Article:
Big Content's Big Blunders: Anti-piracy measures in the entertainment and copyright industries
Independent thesis Advanced level (degree of Master (One Year)), 10 credits / 15 HE creditsStudent thesis
This thesis examines the on-going anti-piracy and anti-file sharing measures taken by media conglomerates and big content as misguided attempts at addressing changing consumer expectations and social and technological norms. These measures include legislation such as the Stop Online Piracy Act (SOPA), Preventing Real Online Threats to Economic Creativity and Theft of Intellectual Property Act (PIPA), Anti-Counterfeiting Trade Agreement (ACTA), and Cyber Intelligence Sharing and Protection Act (CISPA); and litigation against both extremes of the spectrum: from the world's largest file sharing search engines like The Pirate Bay, and cyberlockers like MegaUpload, to private citizens who illegally downloaded a few movies or a few songs. The manner in which the entertainment industry's largest, most expensive, and highest-profile anti-piracy measures in the recent years have been received by groups from IT corporations to human rights organizations, researchers, politicians, legal and internet experts, and millions of citizens worldwide are of focus; and how this translates into an unpopular public image is explored. Piracy is underlined as a service and distribution problem, and various international studies are presented in exploring the relationship between illegal downloading and legal purchases.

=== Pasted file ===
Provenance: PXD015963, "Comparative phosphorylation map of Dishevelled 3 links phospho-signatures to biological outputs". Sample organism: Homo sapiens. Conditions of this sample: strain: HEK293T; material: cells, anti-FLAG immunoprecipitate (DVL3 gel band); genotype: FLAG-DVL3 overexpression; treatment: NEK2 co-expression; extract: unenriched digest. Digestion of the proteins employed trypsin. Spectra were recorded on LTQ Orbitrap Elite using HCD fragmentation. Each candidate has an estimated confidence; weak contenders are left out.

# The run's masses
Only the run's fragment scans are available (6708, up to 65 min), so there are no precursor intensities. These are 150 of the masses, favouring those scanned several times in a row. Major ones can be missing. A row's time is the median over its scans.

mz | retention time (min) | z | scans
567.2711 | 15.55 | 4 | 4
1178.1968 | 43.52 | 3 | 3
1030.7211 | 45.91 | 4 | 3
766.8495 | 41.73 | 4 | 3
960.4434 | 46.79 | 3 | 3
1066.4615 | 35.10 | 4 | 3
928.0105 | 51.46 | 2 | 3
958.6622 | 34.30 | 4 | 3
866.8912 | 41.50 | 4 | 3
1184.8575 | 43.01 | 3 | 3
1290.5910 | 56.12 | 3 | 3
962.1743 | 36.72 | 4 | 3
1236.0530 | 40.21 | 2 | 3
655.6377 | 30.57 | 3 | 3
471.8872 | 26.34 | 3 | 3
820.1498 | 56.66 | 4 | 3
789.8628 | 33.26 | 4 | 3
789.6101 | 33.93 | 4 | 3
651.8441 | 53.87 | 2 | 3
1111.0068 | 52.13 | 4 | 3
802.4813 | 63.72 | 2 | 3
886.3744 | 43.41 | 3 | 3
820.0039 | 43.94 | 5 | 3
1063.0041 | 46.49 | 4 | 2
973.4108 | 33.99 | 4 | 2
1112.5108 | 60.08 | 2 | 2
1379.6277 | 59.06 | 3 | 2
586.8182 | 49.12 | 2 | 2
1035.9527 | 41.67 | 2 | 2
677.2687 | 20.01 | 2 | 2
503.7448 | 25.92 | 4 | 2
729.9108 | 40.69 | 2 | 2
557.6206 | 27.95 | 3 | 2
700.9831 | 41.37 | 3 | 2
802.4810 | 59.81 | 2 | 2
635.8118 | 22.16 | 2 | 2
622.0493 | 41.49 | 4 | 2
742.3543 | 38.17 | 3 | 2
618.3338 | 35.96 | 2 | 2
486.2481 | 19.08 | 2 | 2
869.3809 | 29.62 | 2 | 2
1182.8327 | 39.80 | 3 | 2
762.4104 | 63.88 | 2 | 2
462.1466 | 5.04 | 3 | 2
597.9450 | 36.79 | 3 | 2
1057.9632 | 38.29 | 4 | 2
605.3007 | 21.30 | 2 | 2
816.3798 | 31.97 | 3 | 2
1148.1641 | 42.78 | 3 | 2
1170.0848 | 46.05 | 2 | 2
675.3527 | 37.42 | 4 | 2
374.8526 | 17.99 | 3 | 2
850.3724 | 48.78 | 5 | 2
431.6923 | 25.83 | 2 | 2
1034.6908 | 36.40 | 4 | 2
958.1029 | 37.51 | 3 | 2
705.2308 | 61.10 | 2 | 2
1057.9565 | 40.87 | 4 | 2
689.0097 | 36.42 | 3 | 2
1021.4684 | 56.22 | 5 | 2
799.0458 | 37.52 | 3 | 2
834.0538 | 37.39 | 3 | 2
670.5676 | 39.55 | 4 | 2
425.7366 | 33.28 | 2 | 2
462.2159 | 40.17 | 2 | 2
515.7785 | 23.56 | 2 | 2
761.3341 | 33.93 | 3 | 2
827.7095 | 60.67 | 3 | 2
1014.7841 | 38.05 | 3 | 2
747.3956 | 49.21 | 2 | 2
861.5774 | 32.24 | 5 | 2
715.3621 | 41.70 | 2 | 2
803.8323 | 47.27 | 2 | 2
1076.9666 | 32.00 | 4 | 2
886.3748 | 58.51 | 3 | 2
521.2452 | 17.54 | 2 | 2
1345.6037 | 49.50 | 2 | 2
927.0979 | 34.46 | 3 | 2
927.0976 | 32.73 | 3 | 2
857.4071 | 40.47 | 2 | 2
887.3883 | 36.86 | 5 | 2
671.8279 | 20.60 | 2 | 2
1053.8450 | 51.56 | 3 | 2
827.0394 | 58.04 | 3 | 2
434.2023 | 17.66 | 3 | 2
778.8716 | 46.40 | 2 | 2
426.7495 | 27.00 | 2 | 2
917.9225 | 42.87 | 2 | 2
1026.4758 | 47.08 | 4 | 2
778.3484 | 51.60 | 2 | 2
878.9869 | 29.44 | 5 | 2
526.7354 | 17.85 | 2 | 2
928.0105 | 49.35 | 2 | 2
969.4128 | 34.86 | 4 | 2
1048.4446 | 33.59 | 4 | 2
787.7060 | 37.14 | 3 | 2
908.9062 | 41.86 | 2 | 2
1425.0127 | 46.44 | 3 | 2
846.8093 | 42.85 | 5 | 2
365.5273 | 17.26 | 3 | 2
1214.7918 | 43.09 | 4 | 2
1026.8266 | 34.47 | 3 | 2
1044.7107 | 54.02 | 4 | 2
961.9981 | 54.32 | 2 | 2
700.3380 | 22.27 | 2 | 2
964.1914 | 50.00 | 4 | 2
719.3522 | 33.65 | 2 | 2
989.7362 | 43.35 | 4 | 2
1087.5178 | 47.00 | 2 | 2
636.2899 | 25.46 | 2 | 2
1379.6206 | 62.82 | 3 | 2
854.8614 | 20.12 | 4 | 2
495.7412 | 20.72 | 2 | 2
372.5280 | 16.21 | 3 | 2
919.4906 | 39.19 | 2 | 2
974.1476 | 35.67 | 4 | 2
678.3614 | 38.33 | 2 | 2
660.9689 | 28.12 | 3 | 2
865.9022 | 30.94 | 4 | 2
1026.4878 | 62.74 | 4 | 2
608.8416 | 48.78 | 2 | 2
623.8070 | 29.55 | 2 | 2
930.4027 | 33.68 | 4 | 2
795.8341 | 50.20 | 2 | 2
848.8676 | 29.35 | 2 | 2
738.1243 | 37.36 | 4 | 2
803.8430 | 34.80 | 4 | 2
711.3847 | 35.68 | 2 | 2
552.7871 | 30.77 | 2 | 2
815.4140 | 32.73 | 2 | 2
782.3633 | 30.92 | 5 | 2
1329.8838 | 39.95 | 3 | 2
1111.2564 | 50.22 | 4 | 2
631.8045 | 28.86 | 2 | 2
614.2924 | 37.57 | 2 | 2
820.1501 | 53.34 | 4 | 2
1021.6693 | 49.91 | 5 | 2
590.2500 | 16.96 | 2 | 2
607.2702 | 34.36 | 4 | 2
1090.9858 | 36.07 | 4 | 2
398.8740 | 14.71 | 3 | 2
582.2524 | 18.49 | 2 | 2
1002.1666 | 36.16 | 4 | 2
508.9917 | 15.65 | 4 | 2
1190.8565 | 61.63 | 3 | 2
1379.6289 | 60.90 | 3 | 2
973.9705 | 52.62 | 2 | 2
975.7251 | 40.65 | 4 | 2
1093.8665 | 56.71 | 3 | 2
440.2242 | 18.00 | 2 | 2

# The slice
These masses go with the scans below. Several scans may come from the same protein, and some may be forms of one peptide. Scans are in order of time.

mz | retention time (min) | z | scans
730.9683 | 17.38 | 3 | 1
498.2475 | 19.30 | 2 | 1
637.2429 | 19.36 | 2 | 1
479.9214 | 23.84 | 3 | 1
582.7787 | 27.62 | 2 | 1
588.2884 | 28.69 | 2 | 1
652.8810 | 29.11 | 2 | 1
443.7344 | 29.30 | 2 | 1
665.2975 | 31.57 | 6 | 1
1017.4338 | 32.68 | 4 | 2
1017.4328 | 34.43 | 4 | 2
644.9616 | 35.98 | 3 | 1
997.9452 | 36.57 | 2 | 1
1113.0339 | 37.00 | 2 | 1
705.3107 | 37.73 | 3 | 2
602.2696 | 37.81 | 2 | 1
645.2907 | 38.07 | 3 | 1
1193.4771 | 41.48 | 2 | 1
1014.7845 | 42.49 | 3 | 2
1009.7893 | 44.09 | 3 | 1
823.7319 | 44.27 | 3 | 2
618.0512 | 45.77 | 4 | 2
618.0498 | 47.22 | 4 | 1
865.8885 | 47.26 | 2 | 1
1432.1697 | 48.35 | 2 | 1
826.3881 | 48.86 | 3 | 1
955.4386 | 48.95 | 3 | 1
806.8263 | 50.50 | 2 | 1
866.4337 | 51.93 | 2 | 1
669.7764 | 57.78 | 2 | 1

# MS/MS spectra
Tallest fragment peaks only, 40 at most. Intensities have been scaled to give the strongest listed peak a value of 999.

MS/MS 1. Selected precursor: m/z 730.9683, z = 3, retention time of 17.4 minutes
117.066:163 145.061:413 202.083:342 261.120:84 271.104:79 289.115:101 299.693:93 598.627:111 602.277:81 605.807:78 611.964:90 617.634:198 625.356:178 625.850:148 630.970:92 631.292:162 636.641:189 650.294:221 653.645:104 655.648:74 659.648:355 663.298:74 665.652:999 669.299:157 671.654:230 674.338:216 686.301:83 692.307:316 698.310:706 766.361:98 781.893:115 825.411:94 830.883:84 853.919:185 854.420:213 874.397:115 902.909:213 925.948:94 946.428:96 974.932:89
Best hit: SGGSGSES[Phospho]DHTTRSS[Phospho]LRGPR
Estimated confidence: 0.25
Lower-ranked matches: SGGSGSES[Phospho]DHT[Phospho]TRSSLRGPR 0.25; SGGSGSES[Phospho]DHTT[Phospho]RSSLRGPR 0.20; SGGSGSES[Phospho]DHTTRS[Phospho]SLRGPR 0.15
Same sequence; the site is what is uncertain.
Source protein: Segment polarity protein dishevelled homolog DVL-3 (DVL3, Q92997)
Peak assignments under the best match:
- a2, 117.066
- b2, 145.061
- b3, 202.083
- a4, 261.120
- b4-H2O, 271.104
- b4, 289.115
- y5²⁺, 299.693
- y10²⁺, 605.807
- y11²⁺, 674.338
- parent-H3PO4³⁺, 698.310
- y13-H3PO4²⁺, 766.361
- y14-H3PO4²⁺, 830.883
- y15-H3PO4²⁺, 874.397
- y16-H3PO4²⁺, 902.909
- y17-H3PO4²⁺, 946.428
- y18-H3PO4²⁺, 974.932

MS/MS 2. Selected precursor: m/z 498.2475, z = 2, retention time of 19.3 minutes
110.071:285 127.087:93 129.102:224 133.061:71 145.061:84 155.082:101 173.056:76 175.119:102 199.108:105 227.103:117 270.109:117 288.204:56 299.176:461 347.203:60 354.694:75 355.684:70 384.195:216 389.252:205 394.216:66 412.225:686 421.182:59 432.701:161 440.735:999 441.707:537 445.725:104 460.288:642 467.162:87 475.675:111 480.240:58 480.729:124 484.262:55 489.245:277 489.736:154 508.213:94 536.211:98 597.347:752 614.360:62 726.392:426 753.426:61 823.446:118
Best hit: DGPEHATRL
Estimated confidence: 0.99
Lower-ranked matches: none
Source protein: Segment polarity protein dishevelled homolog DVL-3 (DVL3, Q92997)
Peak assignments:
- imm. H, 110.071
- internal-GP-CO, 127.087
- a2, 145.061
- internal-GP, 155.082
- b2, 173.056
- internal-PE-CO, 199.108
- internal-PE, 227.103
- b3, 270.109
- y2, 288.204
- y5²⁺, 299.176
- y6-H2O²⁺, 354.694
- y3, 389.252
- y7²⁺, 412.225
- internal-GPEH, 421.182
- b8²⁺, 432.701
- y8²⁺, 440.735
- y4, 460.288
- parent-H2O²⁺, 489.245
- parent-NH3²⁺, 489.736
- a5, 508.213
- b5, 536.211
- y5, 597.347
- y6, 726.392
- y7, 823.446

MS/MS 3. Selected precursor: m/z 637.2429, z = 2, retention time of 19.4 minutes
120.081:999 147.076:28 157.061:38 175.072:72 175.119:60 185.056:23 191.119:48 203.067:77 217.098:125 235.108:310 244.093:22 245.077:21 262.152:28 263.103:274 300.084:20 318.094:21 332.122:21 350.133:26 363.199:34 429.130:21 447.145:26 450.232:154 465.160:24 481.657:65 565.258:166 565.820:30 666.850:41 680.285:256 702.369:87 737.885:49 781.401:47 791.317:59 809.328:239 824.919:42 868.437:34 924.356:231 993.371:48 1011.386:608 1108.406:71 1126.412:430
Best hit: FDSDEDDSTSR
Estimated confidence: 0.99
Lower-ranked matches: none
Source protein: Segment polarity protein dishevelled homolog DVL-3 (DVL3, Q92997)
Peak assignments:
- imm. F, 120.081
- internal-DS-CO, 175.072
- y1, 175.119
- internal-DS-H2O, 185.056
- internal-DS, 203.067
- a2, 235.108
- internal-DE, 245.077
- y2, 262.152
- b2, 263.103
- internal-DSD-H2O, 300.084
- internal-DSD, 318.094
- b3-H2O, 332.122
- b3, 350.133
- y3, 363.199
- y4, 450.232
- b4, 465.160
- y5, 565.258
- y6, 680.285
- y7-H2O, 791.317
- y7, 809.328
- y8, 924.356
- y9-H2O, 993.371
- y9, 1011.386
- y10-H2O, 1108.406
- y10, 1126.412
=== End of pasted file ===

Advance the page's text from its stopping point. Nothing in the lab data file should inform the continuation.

Place, publisher, year, edition, pages
2013. , 61 p.
File sharing, piracy, digital distribution, copyright infringement, anti-piracy, copy culture, SOPA, PIPA, ACTA, CISPA, The Pirate Bay, MegaUpload, Steam, Aaron Swartz, Pirate Party, MPAA, RIAA, Netflix, HBO, Cybernormer, BitTorrent
Studies on Film Media Studies Information Systems, Social aspects Human Aspects of ICT
IdentifiersURN: urn:nbn:se:su:diva-107225OAI: oai:DiVA.org:su-107225DiVA: diva2:744122
Koskinen, Maaret, Professor